Another interesting finding comes from analyzing the peaks of Google users' interests in the term "right to die" in the United Kingdom since 2004.
A recent article on OpenGlobalRights has called readers to make human rights great again, assessing the importance of breaking the misconceptions about global rights in a time of increasing populist movements. Such misconceptions compel us to wonder about how people get informed about human rights in the first place. Gone are the days when we were only informed about our entitlements as human beings through our parents, or through a lawyer friend we may have. With the ascendency of the internet, we are often one swipe away from an article about human rights violations or Malala's tweets. But how often are we googling about our rights, and why? Are we researching our human rights to learn about and promote them, or are we simply looking up how they were violated in a given country after reading sensationalistic news stories?
In my research, I seek to evaluate internet users' interest in their own human rights by using internet search data. If people are researching rights only for information on a specific situation, and not necessarily to promote them, should we be changing our googling habits, or our general engagement with human rights?
In this research, I restricted most of my findings to results found on Google Trends, a statistical engine that stores the search behavior of Google users. The first interesting finding shows the evolution of Google users' interest in the term "right to health" since 2004. The chart displays an irregular curve, which goes up and down, often radically, without much stagnation. This is particularly interesting when compared with people's interests in other, more generic terms, such as "work", "love", or even "rights." The latter terms generate a more or less stagnant curve with no radical ups or downs. These ups and downs in the case of the right to health likely indicate that certain events shape our understanding of our right to health, or at least our road to its understanding.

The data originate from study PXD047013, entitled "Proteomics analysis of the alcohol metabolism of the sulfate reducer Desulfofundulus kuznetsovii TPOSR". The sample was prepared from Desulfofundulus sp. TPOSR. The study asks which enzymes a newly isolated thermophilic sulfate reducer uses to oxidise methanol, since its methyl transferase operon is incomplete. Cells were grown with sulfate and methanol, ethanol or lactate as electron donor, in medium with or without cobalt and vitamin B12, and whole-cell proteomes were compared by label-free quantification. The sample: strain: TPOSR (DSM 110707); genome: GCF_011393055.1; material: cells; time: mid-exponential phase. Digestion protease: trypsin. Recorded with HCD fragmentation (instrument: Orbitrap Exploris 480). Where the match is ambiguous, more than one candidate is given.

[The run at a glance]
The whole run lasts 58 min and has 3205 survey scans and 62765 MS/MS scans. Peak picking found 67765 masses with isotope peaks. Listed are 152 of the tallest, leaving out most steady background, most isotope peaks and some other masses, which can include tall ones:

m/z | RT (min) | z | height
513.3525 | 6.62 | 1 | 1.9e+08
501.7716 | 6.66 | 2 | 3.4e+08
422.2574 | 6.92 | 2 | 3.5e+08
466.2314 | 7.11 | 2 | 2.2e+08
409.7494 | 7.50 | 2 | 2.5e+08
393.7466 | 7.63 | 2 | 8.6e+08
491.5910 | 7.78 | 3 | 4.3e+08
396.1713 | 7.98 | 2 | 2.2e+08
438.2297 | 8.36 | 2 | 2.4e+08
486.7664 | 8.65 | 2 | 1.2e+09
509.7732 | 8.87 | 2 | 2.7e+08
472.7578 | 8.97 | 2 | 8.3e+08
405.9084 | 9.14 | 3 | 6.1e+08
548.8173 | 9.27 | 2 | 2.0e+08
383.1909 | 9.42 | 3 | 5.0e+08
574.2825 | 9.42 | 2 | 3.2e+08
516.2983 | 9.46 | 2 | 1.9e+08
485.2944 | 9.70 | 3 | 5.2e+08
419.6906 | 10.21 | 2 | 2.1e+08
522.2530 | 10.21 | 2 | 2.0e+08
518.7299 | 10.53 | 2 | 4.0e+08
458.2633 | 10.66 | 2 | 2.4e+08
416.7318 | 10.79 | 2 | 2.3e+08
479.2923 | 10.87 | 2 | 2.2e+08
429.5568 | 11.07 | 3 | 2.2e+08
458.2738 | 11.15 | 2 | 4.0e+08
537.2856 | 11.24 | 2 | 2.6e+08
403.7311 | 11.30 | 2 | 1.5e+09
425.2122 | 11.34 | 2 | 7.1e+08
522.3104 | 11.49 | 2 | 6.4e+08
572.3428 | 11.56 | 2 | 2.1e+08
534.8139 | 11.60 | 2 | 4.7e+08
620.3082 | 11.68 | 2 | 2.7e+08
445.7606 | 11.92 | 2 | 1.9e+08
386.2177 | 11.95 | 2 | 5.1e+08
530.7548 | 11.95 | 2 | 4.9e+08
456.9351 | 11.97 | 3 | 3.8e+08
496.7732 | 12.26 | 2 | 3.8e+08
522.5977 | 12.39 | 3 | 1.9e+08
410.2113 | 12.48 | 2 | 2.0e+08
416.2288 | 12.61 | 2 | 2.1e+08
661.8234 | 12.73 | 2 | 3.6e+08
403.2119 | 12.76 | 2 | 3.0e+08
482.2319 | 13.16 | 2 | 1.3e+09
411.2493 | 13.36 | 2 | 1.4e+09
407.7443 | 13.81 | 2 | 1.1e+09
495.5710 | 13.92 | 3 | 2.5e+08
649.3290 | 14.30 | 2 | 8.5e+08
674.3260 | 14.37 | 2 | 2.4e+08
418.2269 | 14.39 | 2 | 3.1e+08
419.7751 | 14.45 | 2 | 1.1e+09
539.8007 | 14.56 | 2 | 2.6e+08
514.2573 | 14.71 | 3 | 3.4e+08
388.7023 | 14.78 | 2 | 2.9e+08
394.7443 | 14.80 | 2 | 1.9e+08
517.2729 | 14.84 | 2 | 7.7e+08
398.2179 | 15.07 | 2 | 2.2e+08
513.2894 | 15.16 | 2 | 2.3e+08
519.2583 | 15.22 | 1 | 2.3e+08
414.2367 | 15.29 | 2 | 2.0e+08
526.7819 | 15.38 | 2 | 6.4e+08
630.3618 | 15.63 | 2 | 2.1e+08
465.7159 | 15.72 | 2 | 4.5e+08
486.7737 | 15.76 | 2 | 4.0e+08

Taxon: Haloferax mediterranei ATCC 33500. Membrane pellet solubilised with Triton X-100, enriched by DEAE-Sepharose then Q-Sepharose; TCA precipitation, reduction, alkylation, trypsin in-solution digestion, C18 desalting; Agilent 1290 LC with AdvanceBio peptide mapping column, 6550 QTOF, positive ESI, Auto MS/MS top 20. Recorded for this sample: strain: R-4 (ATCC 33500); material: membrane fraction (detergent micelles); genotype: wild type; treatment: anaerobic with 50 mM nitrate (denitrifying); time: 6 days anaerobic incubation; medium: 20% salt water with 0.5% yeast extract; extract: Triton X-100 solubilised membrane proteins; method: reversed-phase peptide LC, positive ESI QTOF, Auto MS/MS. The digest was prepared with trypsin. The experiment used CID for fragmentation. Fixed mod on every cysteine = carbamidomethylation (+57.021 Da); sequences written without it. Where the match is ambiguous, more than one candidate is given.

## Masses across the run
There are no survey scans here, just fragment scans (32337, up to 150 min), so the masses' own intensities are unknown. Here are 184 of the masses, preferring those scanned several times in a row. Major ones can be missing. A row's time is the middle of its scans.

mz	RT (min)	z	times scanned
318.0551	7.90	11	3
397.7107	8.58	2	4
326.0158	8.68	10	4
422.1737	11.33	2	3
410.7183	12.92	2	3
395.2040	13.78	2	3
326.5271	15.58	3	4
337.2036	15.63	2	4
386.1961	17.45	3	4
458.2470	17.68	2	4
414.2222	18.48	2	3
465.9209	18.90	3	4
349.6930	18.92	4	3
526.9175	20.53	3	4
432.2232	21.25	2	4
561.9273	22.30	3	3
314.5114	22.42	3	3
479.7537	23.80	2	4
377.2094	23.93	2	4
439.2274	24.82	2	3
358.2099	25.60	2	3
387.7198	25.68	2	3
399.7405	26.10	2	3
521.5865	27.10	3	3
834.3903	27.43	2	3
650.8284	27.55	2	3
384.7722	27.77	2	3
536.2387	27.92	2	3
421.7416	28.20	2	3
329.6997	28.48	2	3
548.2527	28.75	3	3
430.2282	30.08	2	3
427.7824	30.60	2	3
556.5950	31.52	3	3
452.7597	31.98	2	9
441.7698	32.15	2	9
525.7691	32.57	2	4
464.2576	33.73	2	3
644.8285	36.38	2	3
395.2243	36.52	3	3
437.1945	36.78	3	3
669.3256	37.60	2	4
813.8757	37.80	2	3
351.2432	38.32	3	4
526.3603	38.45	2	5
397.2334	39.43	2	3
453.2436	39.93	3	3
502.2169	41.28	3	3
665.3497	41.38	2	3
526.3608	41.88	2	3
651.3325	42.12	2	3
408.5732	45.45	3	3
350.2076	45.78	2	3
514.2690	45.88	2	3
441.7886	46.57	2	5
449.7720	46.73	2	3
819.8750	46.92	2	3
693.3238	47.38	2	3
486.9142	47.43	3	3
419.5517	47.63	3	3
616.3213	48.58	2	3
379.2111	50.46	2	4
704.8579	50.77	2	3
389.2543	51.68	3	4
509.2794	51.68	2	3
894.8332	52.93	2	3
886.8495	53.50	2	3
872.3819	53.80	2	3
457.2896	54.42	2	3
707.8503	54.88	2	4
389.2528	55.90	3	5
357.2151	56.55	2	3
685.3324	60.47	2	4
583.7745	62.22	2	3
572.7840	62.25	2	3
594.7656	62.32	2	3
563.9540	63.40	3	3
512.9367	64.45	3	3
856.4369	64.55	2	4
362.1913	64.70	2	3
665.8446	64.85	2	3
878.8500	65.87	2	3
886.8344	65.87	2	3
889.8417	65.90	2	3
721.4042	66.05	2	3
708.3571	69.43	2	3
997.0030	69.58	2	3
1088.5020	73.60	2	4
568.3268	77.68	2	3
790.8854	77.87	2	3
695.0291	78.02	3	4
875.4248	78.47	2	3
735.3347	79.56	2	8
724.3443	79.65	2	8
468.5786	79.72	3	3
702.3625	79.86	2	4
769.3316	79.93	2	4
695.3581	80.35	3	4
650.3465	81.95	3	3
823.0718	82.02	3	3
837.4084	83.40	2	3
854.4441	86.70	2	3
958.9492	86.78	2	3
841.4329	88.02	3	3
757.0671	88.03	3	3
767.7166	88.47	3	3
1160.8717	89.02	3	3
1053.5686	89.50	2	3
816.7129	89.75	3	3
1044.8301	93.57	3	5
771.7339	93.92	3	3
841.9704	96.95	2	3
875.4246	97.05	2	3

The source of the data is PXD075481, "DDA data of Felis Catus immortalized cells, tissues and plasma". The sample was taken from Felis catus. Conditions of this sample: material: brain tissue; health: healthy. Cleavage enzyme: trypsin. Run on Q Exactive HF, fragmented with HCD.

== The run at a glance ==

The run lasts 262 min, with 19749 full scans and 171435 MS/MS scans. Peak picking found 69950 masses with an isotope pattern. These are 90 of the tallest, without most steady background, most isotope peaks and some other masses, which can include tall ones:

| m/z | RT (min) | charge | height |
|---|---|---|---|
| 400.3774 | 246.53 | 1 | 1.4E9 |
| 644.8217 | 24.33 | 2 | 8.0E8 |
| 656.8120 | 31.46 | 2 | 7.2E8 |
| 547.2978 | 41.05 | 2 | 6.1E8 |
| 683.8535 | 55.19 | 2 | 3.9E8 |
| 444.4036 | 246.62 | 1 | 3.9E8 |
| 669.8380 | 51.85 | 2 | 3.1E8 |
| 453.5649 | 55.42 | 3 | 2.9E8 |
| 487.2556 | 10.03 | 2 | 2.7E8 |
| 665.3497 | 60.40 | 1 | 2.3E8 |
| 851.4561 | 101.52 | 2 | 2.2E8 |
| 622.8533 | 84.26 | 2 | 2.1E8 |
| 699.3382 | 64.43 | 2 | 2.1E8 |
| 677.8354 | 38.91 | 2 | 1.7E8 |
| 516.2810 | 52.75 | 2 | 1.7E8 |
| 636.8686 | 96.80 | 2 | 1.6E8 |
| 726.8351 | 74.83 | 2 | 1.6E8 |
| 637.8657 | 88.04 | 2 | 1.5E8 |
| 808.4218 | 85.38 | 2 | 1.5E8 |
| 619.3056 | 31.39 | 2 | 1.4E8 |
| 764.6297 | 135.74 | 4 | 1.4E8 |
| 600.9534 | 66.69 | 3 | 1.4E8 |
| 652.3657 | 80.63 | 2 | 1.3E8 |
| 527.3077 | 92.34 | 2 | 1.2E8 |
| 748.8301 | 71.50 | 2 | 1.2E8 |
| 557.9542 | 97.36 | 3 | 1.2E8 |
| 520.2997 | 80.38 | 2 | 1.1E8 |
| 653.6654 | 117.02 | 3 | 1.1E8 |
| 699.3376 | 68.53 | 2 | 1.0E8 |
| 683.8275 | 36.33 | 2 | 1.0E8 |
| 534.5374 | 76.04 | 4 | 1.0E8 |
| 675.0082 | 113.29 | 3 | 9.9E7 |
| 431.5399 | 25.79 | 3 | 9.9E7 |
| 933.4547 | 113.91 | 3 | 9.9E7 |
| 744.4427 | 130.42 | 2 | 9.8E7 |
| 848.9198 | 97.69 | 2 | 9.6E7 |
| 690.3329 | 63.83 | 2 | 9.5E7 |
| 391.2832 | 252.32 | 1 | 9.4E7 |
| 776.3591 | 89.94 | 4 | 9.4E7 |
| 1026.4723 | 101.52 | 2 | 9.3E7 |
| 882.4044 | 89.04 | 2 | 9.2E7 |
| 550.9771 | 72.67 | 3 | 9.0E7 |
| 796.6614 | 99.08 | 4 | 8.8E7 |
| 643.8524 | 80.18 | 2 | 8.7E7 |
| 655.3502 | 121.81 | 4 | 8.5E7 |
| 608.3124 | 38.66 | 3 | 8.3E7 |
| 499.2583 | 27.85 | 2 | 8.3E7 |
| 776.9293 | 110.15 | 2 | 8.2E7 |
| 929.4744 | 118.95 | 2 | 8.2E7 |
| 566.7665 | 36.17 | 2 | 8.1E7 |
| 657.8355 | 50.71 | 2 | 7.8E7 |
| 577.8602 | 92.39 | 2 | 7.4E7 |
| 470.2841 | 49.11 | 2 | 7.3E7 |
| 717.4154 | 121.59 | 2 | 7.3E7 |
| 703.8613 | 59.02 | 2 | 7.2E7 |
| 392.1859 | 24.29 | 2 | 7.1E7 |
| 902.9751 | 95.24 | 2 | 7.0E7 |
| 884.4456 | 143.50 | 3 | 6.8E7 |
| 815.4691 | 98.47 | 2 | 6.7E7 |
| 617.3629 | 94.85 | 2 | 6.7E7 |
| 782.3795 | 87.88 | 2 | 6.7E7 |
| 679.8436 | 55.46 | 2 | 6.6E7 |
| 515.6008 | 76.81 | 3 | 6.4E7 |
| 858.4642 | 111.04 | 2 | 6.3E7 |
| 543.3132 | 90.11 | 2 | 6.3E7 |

I restricted most of my findings to results found on Google Trends, a statistical engine that stores the search behavior of Google users".
Another interesting finding comes from analyzing the peaks of Google users' interests in the term "right to die" in the United Kingdom since 2004, which, according to Google Trends, spiked drastically in December 2008. Throughout that month, the UK's major newspapers published articles dissecting the controversial topic of euthanasia, which is still illegal in the United Kingdom in 2018. From The Guardian's Op-Ed, "Legalize right to die? Over my dead body" to The Independent's article, "Michael Wenham: 'I don't want the right to die'" and BBC piece, "I'll die when I choose", the month's media cycle could, in part, explain the flock of UK residents googling about the right to die. Euthanasia remains a disputed right globally, but could the rise of internet user interest—likely prompted by external content such as media interpretation of the topic—shed light on our general engagement with our supposed entitlements as living, or dying, human beings? For example, do we wait for the media to kindle our interest in specific rights and guide us to sources, when all the information is already available online?